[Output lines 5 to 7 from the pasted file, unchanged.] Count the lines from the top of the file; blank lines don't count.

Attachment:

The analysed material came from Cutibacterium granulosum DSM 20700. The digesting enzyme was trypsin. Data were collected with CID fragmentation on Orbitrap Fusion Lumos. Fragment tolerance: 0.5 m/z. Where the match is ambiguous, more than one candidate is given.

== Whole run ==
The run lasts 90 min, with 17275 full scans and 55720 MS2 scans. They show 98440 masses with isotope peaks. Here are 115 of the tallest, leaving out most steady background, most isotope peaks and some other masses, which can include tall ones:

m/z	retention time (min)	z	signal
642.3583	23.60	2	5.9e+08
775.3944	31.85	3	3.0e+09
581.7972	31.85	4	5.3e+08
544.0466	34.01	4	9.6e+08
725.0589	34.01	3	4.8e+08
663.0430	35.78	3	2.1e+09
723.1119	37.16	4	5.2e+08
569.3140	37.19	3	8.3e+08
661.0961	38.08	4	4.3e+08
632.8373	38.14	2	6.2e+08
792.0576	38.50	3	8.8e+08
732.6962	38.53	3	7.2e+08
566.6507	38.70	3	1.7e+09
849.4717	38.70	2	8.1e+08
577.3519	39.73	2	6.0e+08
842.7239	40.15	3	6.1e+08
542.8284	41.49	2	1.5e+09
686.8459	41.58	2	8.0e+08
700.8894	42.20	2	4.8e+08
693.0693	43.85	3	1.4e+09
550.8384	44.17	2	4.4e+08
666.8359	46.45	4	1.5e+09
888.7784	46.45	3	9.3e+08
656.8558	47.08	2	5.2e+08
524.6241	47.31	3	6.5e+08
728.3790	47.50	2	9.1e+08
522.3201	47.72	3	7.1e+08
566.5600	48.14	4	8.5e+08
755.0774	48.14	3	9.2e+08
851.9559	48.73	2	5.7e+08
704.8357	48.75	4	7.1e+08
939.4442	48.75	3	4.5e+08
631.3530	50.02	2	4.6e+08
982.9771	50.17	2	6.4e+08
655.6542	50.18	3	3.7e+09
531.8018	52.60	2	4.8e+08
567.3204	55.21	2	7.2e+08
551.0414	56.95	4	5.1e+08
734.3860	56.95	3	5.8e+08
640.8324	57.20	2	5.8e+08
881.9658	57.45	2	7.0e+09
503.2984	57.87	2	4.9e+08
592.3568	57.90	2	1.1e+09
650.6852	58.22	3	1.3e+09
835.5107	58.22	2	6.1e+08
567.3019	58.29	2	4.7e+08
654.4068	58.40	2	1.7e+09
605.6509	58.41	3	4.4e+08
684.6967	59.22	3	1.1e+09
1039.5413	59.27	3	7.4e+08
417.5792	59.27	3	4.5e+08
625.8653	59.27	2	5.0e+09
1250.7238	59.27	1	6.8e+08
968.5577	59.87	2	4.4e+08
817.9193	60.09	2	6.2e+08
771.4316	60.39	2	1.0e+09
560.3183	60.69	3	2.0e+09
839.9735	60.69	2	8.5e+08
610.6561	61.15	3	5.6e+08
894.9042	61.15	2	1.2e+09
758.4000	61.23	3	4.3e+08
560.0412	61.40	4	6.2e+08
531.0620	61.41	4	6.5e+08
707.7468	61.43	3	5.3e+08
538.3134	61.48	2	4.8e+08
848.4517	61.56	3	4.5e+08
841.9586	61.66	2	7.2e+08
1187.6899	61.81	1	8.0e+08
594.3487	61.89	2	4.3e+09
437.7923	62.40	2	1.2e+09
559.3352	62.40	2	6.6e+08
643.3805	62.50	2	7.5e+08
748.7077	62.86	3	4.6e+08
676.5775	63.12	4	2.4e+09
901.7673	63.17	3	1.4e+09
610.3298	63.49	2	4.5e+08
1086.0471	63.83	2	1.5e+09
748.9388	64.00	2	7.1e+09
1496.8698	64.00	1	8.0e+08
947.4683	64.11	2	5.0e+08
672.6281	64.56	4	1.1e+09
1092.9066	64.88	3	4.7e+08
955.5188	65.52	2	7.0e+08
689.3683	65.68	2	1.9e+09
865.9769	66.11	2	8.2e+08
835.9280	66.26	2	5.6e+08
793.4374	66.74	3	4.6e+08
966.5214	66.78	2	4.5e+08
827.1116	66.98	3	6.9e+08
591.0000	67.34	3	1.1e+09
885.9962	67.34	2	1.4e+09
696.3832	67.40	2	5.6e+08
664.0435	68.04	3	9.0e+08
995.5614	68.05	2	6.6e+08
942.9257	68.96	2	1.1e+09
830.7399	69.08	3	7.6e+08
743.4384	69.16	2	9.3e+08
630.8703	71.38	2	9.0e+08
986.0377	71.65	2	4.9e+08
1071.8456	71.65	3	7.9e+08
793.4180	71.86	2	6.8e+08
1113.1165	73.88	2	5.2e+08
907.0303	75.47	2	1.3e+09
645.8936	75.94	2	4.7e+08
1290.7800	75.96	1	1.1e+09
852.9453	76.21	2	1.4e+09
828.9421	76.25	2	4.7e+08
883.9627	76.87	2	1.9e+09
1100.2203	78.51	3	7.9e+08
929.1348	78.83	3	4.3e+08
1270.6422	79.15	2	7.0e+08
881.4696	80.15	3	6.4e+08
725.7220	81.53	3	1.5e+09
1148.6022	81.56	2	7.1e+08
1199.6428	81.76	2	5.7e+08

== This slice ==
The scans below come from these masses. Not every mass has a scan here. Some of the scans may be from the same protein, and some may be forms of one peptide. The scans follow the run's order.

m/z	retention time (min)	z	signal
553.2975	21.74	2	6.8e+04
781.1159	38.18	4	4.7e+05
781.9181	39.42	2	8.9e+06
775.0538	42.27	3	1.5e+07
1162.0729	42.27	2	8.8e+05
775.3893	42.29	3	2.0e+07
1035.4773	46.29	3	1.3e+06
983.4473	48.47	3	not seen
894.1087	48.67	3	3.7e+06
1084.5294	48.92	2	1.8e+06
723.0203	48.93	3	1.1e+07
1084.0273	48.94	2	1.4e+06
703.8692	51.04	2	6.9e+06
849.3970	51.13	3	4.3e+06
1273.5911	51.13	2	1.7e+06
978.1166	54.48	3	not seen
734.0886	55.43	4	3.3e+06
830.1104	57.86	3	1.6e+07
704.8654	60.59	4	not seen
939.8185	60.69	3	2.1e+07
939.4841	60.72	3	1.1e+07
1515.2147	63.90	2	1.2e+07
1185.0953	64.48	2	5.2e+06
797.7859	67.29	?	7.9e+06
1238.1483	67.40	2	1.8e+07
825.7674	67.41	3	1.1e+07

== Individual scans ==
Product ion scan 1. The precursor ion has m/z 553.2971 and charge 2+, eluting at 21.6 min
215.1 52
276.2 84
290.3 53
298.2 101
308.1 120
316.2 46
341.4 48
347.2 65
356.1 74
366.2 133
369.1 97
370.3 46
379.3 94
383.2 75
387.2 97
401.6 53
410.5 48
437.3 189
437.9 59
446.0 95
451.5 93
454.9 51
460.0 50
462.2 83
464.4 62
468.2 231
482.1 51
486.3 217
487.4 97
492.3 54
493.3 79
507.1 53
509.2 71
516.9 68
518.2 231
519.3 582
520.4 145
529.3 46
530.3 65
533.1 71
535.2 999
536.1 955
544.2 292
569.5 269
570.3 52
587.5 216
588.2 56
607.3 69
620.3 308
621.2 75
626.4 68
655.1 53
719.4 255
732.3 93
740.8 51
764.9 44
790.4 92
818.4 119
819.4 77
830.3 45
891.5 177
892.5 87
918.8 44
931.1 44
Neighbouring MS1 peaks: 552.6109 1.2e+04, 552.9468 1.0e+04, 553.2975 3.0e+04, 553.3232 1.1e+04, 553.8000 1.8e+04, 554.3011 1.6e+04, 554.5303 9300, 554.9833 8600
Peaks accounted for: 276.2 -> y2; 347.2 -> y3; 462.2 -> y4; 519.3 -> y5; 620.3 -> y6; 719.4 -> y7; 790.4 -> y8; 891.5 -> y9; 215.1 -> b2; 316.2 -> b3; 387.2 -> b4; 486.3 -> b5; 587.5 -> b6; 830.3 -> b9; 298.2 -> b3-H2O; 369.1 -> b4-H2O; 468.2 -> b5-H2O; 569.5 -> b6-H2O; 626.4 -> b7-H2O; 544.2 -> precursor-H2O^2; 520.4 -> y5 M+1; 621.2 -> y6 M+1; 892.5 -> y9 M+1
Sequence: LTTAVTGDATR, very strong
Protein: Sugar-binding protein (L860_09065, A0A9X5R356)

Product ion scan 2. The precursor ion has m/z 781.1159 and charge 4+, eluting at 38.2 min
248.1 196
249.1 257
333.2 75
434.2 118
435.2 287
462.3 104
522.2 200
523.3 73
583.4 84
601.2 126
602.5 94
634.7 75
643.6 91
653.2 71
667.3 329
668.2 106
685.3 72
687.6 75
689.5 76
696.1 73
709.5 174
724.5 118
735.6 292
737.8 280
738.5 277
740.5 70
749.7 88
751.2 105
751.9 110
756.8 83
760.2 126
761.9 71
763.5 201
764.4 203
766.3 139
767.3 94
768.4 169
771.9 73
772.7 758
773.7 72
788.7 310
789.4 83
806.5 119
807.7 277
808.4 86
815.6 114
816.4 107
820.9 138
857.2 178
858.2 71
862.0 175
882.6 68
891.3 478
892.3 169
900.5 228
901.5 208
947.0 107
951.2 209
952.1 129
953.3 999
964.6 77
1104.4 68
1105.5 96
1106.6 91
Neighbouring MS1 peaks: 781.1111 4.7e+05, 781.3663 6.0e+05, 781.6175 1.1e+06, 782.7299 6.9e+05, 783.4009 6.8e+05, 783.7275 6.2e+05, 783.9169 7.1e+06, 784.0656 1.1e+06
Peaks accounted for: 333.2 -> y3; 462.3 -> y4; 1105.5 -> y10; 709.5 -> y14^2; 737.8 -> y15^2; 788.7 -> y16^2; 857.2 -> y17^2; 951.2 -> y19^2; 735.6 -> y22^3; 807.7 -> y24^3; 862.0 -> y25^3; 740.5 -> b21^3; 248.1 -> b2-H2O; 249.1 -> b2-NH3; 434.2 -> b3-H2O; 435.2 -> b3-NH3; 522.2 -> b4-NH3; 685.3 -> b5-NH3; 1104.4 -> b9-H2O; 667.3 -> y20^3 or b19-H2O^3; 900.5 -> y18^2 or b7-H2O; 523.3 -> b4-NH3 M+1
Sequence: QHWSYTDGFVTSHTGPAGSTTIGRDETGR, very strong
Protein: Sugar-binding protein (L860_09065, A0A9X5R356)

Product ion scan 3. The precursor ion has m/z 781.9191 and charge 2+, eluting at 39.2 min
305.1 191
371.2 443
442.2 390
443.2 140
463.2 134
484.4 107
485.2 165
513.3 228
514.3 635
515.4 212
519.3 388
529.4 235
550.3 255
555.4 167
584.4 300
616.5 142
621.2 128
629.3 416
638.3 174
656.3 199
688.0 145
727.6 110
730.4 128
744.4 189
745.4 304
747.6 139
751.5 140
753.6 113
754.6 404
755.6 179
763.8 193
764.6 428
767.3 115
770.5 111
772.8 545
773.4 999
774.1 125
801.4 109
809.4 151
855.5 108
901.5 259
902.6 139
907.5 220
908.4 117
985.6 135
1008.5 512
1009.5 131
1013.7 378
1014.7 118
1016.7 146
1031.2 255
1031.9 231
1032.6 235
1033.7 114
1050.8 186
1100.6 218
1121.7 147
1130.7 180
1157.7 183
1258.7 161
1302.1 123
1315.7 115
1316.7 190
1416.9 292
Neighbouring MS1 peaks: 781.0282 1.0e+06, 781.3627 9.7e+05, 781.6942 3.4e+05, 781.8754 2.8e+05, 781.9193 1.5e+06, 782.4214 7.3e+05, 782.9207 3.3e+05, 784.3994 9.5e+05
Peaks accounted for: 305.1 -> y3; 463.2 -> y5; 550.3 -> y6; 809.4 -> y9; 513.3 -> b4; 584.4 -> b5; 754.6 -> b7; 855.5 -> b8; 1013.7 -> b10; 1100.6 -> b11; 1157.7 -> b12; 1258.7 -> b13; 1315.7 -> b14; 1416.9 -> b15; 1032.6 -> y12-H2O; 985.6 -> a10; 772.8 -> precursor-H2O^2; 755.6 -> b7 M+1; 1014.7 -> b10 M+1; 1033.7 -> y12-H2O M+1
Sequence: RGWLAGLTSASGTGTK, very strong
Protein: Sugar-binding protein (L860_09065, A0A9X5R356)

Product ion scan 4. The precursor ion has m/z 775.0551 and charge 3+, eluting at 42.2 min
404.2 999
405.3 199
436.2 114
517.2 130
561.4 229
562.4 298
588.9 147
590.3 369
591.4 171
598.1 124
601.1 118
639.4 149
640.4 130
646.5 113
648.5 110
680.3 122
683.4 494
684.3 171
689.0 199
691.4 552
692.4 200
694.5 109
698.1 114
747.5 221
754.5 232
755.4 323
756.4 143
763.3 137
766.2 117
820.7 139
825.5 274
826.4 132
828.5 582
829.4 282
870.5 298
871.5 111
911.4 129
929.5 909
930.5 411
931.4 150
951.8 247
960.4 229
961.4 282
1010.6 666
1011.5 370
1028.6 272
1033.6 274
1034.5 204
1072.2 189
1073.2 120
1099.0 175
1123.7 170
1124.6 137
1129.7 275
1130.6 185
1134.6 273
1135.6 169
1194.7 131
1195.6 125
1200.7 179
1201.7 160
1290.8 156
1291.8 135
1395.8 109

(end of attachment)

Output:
642.3583	23.60	2	5.9e+08
775.3944	31.85	3	3.0e+09
581.7972	31.85	4	5.3e+08